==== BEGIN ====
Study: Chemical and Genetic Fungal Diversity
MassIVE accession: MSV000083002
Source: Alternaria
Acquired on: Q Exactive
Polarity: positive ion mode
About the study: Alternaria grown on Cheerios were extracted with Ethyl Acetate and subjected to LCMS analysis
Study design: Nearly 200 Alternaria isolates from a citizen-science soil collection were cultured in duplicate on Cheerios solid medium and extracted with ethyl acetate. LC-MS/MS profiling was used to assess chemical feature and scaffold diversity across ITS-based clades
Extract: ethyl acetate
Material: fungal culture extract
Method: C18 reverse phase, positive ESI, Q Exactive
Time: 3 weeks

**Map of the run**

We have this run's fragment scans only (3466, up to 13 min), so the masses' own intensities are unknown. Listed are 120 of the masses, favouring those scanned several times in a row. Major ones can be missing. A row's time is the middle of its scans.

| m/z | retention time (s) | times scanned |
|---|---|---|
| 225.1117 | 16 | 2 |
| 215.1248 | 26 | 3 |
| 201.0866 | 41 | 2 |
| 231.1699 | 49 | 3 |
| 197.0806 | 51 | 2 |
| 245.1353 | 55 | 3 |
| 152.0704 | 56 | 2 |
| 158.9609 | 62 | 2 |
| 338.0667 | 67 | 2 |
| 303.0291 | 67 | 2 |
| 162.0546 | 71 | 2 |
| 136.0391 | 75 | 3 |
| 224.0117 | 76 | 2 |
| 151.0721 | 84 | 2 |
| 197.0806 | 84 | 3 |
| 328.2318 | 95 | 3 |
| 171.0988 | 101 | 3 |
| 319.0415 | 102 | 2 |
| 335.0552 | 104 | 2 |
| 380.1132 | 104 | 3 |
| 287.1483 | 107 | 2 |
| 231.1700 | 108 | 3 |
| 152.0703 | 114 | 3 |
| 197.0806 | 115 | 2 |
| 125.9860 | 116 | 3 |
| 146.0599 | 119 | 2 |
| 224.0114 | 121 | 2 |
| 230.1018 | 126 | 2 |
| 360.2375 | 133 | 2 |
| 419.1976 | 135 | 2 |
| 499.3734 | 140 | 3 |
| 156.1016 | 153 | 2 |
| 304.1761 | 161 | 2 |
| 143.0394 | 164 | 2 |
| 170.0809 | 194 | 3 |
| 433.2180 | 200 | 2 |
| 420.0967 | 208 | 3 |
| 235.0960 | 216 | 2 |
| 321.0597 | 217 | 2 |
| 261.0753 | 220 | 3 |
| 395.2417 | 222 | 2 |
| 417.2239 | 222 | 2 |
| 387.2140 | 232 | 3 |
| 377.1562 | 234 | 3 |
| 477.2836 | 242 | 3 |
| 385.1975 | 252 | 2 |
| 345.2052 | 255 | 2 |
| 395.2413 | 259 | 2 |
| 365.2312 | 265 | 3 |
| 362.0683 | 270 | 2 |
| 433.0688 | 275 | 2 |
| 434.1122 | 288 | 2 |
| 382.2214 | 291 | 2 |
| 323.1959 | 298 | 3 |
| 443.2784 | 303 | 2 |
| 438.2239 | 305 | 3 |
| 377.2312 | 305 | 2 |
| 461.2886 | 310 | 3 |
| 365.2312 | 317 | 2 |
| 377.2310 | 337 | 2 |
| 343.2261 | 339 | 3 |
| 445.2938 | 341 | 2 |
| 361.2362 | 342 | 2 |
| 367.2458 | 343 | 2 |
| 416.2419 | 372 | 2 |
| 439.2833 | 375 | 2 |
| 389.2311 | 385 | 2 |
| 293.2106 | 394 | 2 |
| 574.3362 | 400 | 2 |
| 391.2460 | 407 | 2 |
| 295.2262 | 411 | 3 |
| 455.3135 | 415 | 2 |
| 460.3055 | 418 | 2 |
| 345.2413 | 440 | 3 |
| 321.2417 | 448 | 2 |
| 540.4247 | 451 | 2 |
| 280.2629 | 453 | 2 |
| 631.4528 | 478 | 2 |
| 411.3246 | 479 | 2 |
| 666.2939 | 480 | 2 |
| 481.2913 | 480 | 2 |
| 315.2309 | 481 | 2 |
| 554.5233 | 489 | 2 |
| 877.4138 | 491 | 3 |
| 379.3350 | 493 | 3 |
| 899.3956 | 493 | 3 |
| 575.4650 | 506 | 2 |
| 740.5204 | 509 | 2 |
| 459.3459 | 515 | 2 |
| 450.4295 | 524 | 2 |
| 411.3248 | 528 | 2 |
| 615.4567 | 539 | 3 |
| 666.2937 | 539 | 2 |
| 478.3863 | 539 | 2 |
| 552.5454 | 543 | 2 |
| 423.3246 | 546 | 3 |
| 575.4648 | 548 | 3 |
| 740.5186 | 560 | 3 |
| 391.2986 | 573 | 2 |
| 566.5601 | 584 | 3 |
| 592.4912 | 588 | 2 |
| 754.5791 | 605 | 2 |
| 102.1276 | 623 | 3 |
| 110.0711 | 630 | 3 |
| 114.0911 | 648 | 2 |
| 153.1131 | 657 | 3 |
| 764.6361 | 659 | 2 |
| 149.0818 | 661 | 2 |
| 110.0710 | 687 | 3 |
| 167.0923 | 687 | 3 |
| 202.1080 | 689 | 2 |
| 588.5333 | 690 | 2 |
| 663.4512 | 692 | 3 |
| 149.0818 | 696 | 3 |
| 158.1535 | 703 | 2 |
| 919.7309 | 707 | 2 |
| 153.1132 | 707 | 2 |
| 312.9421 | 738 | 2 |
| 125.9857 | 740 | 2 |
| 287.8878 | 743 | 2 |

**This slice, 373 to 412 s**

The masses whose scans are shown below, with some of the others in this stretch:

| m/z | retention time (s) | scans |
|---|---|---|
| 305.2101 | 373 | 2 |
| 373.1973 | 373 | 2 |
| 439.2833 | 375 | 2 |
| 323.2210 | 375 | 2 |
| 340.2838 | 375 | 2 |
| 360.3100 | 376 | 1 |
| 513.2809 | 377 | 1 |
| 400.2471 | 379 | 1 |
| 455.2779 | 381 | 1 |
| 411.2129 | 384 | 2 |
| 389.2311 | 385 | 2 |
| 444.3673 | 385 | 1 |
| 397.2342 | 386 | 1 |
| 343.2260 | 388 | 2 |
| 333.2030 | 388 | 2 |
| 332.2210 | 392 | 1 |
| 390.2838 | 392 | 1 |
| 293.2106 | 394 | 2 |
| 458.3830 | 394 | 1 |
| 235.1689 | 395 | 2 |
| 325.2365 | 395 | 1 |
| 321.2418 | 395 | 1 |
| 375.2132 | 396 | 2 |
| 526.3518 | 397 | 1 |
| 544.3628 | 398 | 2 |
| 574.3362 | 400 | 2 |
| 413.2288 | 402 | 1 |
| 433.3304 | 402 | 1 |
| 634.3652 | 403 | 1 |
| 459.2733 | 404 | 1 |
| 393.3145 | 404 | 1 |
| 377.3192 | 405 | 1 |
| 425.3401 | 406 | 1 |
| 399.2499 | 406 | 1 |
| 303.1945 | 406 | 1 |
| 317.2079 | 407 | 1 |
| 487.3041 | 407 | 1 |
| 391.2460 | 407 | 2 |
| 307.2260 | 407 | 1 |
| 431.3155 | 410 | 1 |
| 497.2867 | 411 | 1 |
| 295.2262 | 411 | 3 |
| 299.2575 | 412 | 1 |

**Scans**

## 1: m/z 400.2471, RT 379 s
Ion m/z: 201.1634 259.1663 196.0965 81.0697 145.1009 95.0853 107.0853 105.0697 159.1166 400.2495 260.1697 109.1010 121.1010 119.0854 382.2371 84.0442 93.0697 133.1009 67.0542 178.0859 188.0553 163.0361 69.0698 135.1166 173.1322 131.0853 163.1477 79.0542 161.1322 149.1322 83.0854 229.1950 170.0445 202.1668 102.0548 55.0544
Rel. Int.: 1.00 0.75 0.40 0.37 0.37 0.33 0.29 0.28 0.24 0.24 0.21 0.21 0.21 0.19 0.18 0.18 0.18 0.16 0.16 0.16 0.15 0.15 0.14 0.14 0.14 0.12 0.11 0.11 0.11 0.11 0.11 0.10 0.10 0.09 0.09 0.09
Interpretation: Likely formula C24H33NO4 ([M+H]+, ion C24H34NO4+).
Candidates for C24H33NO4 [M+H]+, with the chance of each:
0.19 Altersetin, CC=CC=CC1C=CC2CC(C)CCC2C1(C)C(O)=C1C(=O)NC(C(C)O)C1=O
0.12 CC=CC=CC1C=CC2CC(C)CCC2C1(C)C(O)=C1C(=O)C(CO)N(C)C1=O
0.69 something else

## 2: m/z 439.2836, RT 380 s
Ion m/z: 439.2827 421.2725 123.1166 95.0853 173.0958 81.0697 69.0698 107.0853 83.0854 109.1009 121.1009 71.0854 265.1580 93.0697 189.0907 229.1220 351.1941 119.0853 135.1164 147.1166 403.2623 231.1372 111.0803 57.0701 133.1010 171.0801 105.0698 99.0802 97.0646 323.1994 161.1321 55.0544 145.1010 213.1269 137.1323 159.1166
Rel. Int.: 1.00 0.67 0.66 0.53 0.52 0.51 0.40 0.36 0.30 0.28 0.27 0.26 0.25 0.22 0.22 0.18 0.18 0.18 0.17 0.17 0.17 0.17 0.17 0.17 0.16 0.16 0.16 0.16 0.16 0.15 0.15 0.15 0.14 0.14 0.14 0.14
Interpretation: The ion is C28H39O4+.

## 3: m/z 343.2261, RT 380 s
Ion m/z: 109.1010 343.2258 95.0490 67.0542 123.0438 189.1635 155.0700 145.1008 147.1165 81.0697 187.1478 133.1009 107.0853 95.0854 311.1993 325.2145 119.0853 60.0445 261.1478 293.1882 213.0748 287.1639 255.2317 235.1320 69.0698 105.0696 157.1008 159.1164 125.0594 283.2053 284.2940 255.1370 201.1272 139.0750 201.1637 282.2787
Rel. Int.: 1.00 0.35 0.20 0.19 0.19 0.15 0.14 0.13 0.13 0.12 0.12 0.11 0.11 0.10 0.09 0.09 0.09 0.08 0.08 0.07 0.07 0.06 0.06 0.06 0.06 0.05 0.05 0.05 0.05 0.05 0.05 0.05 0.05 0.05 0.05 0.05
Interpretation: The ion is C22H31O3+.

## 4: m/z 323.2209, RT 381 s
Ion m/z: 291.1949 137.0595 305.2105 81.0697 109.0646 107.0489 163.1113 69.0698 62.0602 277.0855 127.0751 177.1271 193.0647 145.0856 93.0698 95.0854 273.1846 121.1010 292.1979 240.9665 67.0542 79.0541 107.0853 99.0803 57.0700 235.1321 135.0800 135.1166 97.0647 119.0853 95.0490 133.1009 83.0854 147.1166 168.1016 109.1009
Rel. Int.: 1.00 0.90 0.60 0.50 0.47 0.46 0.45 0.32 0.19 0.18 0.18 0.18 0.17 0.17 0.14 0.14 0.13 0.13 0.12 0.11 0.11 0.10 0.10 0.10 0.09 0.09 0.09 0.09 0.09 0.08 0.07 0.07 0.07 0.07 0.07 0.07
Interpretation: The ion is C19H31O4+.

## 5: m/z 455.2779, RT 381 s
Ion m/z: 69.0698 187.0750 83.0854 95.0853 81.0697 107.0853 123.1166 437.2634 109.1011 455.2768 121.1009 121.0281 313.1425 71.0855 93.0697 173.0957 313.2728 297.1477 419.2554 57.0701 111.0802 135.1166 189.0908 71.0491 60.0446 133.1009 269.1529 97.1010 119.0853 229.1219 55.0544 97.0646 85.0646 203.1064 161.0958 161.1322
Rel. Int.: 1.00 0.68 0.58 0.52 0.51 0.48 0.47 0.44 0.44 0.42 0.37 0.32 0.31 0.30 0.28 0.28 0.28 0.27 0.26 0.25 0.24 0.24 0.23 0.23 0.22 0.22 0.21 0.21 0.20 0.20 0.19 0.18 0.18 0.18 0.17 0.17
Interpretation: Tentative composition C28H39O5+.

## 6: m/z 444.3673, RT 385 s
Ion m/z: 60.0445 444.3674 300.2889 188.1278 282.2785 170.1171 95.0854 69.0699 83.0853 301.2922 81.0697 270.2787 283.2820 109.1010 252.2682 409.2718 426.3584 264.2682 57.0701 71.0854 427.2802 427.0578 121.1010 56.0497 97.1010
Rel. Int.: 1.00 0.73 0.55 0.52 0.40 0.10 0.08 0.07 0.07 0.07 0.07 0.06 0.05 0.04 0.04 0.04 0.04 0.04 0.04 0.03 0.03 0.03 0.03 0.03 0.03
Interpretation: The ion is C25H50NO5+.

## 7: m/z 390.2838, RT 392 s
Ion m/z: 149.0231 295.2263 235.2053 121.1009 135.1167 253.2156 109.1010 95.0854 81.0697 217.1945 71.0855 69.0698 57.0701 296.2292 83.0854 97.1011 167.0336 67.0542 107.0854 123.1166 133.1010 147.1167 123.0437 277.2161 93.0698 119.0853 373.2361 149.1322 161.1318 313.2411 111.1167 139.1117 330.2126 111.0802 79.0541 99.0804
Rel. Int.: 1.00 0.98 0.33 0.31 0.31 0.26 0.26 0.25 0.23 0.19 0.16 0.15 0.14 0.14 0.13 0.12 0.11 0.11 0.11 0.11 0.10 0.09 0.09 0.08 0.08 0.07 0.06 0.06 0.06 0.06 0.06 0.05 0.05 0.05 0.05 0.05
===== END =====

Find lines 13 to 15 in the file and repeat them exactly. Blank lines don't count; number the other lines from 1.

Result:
We have this run's fragment scans only (3466, up to 13 min), so the masses' own intensities are unknown. Listed are 120 of the masses, favouring those scanned several times in a row. Major ones can be missing. A row's time is the middle of its scans.

| m/z | retention time (s) | times scanned |
|---|---|---|